Honorable Mention Ayush Patel, age 9

Honorable Mention Arianna Monds, age 10 26

Family Times December 2013

Honorable Mention Morgan Gentile, age 10


Honorable Mention Alyssa Lee, age 10

Contest Winner Carlin MacBlane, age 11

Honorable Mention Rebekah Davie, age 10

Attention, Elementary and Middle School Art Teachers! Family Times is seeking a school to submit entries for our 2014 Drawing Contest. If you want to have your students (grades 4 to 7) submit artwork and have a winner on the cover of the December 2014 magazine, contact Editor Reid Sullivan at editorial@familytimes. biz to learn more. Submissions can be in any two-dimensional medium and will be due at the end of October 2014.

Family Times December 2013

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Tree Lighting Ceremony, Nov. 29

Please note: Mistakes happen. To confirm event details, call the sponsoring organization’s phone number or visit the website.

FRIDAY, NOV. 29

Light Up Syracuse Reception. 5-9 p.m.

Cookies and cocoa reception with music by Merry Mischief, and Gingerbread Gallery. Erie Canal Museum, 318 Erie Blvd. E., Syracuse. $5/adults; $4/ seniors; $2/age 12 & under. 471-0593, Ext. 15.

Tree Lighting Ceremony. 6:30 p.m. The

day of shows of the popular holiday movie, about Billy, who rides a mysterious train that takes him to the North Pole. MOST (Museum of Science & Technology), 500 S. Franklin St., Syracuse. $9.50/ adults; $7.50/children & seniors. 425-9068. www. most.org.

annual lighting of the 50-foot-plus Norway spruce concludes an evening of entertainment and appearances by Santa Claus and Mrs. Claus. Special programs take place at City Hall, the Erie Canal Museum, Onondaga Historical Association and other downtown locations after the tree lighting. Free. 473-4330. www.syracuse.ny.us.

Dickens Christmas in Skaneateles.

Syracuse Crunch. 7 p.m. The American

The Polar Express. Noon, 3 & 7 p.m. First

Noon-4 p.m.; Saturdays & Sundays through Dec. 22; also Dec. 24. Lakeside village fills with Victorian characters, horse-and-carriage rides, carolers, live music, roasted chestnuts and more merriment inspired by English author Charles Dickens. Village of Skaneateles, Route 20. Free. 685-0552.

Hockey League team faces St. John’s Ice Caps. War Memorial, 800 S. State St., Syracuse. $16-$20, plus applicable processing fees. 473-4444.

SATURDAY, NOV. 30 Family Train Day. 10 a.m.-1 p.m. Children

of all ages can see the trains on the permanent layout as well as ones running loops on the floor, including Thomas and Friends. The Commons, Drivers Village, 5885 E. Circle Drive, Cicero. Free. 451-3199.

Dickens Christmas in Skaneateles.

Noon-4 p.m.; Saturdays & Sundays through Dec. 22; also Dec. 24. See Nov. 29 listing.

Snow White. 12:30 p.m. The Magic Circle

Children’s Theatre presents an original version of the fairy tale, in which children in the audience help save Snow White from the Queen’s sleeping spell. Children can dress up as fairy tale characters to enhance their fun. Spaghetti Warehouse, 689 N. Clinton St., Syracuse. $5. 449-3823. continued on page 30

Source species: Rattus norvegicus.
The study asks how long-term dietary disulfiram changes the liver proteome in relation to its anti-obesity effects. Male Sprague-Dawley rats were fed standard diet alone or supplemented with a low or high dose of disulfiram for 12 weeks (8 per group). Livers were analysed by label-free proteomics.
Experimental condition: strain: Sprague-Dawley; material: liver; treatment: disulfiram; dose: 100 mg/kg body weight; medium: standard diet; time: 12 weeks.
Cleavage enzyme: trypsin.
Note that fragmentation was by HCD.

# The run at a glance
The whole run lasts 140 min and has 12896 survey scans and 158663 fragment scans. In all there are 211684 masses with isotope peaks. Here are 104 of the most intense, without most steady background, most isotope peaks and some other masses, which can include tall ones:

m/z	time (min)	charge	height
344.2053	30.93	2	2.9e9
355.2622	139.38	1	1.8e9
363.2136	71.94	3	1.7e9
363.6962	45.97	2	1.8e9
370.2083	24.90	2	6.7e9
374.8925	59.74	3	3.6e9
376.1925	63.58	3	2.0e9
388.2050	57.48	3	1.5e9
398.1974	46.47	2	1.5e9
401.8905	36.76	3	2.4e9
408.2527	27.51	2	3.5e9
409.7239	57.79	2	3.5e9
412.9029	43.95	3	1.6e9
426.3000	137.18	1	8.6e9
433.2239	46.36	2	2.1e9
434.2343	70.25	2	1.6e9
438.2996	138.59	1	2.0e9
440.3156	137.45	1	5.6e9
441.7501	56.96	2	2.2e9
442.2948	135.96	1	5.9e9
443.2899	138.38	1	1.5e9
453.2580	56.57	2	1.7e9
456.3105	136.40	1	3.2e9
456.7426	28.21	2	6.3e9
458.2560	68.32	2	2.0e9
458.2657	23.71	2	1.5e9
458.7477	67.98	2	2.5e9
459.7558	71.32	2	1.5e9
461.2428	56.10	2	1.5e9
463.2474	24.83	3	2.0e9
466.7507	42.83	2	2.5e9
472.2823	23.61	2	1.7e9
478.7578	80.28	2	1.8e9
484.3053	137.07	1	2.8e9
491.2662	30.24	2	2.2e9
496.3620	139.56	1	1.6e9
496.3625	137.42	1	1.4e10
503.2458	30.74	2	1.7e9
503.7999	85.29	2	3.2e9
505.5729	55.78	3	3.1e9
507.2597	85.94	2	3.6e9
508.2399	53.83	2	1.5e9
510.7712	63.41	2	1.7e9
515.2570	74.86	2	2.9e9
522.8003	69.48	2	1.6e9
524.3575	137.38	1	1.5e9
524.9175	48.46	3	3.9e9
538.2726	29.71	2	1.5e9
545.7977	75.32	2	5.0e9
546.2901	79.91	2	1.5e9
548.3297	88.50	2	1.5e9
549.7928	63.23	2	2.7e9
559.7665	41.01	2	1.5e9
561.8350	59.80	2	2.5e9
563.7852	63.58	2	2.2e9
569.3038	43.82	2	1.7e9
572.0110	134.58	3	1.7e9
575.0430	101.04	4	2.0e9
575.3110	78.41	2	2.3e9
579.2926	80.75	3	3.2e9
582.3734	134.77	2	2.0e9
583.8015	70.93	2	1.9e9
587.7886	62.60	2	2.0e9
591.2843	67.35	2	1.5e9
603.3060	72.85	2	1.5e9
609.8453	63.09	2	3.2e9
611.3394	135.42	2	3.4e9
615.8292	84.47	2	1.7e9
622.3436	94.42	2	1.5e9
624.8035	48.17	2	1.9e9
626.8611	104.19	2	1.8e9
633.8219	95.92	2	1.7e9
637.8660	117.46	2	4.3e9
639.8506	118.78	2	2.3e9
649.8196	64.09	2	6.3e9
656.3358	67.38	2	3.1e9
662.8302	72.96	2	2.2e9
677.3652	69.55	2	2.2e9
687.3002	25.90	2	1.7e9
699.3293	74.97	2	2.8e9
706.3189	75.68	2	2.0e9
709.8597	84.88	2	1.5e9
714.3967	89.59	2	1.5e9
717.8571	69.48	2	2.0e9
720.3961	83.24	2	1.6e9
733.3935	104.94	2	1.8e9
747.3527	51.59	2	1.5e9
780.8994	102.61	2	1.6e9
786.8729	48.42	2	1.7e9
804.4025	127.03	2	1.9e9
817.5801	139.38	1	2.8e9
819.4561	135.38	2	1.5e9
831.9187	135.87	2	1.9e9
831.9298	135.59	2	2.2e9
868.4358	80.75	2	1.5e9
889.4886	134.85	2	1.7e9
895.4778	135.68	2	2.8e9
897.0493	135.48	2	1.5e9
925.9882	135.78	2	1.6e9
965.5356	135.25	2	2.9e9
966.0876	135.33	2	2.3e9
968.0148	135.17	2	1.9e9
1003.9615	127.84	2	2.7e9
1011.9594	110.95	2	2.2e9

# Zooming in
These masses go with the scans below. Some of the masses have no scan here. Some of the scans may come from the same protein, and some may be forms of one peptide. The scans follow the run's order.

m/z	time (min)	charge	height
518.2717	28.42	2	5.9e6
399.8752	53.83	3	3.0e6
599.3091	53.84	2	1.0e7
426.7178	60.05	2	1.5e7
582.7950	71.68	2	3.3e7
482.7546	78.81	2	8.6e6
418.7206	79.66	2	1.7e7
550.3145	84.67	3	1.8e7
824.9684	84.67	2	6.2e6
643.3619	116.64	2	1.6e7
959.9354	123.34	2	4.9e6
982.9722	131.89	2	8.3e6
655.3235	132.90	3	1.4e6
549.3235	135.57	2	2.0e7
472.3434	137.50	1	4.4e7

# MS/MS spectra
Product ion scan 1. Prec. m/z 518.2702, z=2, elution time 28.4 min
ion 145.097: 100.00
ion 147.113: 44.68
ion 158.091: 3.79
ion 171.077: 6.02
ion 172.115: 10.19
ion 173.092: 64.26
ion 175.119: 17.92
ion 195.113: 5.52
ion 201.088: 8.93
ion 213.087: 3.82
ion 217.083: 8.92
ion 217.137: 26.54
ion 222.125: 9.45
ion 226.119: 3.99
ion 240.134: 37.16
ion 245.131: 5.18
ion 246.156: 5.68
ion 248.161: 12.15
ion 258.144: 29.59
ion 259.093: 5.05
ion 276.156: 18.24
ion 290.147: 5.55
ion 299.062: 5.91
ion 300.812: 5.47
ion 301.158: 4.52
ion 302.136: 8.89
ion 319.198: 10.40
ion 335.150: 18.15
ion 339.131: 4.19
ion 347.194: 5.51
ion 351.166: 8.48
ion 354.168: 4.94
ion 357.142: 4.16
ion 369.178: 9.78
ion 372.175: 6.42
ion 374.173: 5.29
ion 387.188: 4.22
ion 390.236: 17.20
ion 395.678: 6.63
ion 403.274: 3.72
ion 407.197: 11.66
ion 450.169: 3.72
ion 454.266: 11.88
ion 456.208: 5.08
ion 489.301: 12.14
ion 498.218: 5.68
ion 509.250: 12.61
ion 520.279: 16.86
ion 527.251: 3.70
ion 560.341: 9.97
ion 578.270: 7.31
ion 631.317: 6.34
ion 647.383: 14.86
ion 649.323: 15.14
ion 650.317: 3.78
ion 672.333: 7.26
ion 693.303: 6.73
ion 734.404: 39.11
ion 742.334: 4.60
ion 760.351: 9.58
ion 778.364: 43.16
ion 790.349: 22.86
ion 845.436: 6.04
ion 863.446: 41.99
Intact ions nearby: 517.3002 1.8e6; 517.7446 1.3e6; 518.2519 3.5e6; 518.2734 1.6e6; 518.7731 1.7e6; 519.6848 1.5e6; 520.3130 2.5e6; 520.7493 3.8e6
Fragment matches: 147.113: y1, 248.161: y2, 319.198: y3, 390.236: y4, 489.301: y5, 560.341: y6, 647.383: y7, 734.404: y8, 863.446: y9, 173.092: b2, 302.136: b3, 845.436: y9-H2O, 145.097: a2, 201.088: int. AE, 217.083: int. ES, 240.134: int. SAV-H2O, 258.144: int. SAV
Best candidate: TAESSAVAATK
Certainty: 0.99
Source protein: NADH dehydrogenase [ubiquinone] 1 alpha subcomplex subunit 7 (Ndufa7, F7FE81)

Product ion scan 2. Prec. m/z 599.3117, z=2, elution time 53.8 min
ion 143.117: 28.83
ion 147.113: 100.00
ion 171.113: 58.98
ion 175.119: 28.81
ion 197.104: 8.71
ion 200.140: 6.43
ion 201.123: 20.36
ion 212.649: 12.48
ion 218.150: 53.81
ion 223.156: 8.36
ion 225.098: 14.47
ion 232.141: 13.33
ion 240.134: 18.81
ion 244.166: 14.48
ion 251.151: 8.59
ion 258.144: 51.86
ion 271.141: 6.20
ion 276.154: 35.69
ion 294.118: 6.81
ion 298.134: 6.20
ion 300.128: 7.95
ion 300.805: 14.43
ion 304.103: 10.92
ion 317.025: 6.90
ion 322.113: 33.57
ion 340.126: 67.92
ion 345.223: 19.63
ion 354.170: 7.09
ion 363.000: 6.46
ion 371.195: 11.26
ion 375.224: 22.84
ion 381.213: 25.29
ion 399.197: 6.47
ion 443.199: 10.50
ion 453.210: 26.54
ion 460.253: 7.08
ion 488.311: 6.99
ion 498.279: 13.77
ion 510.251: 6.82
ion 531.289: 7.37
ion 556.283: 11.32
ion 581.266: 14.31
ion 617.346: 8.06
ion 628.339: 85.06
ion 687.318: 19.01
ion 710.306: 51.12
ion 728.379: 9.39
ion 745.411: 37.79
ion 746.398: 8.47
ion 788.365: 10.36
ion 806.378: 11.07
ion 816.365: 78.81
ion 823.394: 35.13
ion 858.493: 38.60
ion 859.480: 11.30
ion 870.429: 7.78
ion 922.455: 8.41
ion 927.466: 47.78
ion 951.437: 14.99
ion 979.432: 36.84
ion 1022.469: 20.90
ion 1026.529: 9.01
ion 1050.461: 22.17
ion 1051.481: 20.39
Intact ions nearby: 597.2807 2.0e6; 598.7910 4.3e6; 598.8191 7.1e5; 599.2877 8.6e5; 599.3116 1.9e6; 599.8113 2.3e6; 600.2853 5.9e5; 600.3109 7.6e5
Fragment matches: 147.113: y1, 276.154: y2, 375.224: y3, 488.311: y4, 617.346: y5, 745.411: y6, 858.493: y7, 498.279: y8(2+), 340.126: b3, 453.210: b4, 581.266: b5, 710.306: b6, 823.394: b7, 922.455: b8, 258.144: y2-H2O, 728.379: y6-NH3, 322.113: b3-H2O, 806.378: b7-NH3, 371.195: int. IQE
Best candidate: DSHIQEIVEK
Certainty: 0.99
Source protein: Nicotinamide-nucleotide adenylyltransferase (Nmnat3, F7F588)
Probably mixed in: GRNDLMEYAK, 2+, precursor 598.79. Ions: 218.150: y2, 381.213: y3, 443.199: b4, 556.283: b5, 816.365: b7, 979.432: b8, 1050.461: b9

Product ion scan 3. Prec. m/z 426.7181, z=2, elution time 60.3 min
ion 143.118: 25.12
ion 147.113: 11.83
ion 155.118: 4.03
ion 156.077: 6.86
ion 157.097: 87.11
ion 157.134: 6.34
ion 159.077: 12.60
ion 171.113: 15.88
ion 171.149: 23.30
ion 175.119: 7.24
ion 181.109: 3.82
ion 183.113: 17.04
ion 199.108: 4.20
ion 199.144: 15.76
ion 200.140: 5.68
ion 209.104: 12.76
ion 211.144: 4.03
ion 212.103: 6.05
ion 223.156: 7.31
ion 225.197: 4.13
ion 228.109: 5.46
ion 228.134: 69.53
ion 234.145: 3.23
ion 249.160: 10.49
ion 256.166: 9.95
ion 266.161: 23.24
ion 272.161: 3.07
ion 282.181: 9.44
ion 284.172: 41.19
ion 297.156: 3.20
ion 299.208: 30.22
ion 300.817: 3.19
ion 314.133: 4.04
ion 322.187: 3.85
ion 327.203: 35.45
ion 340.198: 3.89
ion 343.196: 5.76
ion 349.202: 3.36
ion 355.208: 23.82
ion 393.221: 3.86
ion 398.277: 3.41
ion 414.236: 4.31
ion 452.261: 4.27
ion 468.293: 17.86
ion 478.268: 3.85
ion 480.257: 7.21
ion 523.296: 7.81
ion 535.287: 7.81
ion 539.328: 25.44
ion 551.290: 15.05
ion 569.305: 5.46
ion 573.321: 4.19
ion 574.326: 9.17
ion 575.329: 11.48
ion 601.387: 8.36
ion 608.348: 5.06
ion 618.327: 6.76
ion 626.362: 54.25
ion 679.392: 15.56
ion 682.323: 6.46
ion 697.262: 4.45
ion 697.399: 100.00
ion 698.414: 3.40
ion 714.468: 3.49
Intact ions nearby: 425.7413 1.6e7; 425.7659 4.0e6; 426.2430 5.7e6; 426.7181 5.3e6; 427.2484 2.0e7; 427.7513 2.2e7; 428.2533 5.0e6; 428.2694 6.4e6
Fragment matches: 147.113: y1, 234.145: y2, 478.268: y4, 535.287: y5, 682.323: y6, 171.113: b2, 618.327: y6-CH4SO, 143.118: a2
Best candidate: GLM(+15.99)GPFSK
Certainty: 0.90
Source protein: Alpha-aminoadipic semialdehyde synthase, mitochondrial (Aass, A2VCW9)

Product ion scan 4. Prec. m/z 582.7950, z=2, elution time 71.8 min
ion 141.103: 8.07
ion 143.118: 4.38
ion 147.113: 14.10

Family Times December 2013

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continued from page 29

A World of Puppets, Dec. 7

Secret Science Club. 3:30-5 p.m.; also Dec.

16. Each month kids in grades 6-9 do handson experiments based on themes in popular science-fiction books, including making hot air balloons and launching model rockets. Fayetteville Free Library, 300 Orchard St., Fayetteville. Free. Registration required: 637-6374. www.fflib.org.

TUESDAY, DEC. 3 Grief Workshop. 3:30-5 p.m. Hospice of

Central New York and Hospice of the Finger Lakes present a workshop by Pat Moriarty on coping with grief during the holidays. St. James Episcopal Church, 96 E. Genesee St., Skaneateles. Free. 6341100.

WEDNESDAY, DEC. 4 Read, Sing, Play Storytime. 10 a.m.; also

Dec. 11 & 18. Children ages 2-5 with a caregiver can enjoy a program filled with stories, songs, rhymes and movement. Paine Branch Library, 113 Nichols Ave., Syracuse. Free. 435-5442.

Creation Club Junior. 4-5:30 p.m.; Part 2

on Dec. 11. Students in grades 3-5 will design and print a 3D object to go inside a snowglobe, then return in a week to complete the project. Fayetteville Free Library, 300 Orchard St., Fayetteville. Free. Registration required: 637-6374. www.fflib. org.

SUNDAY, DEC. 1 Breakfast with Santa at the Zoo. 9 or 11

a.m.; also Dec. 7, 8, 14, 15 & 21. Enjoy a delicious breakfast while the kids share Christmas wishes with the jolly old elf, decorate cookies with Mrs. Claus and create a holiday craft. Rosamond Gifford Zoo at Burnet Park, 1 Conservation Place, Syracuse. Cost includes zoo admission: $14/general; free/ age 2 & younger. Reservations required: 435-8511, Ext. 113.

Grinch Day. 11 a.m. Kids can hear the book

Moto-Inventions. 1-2 p.m.; Sundays in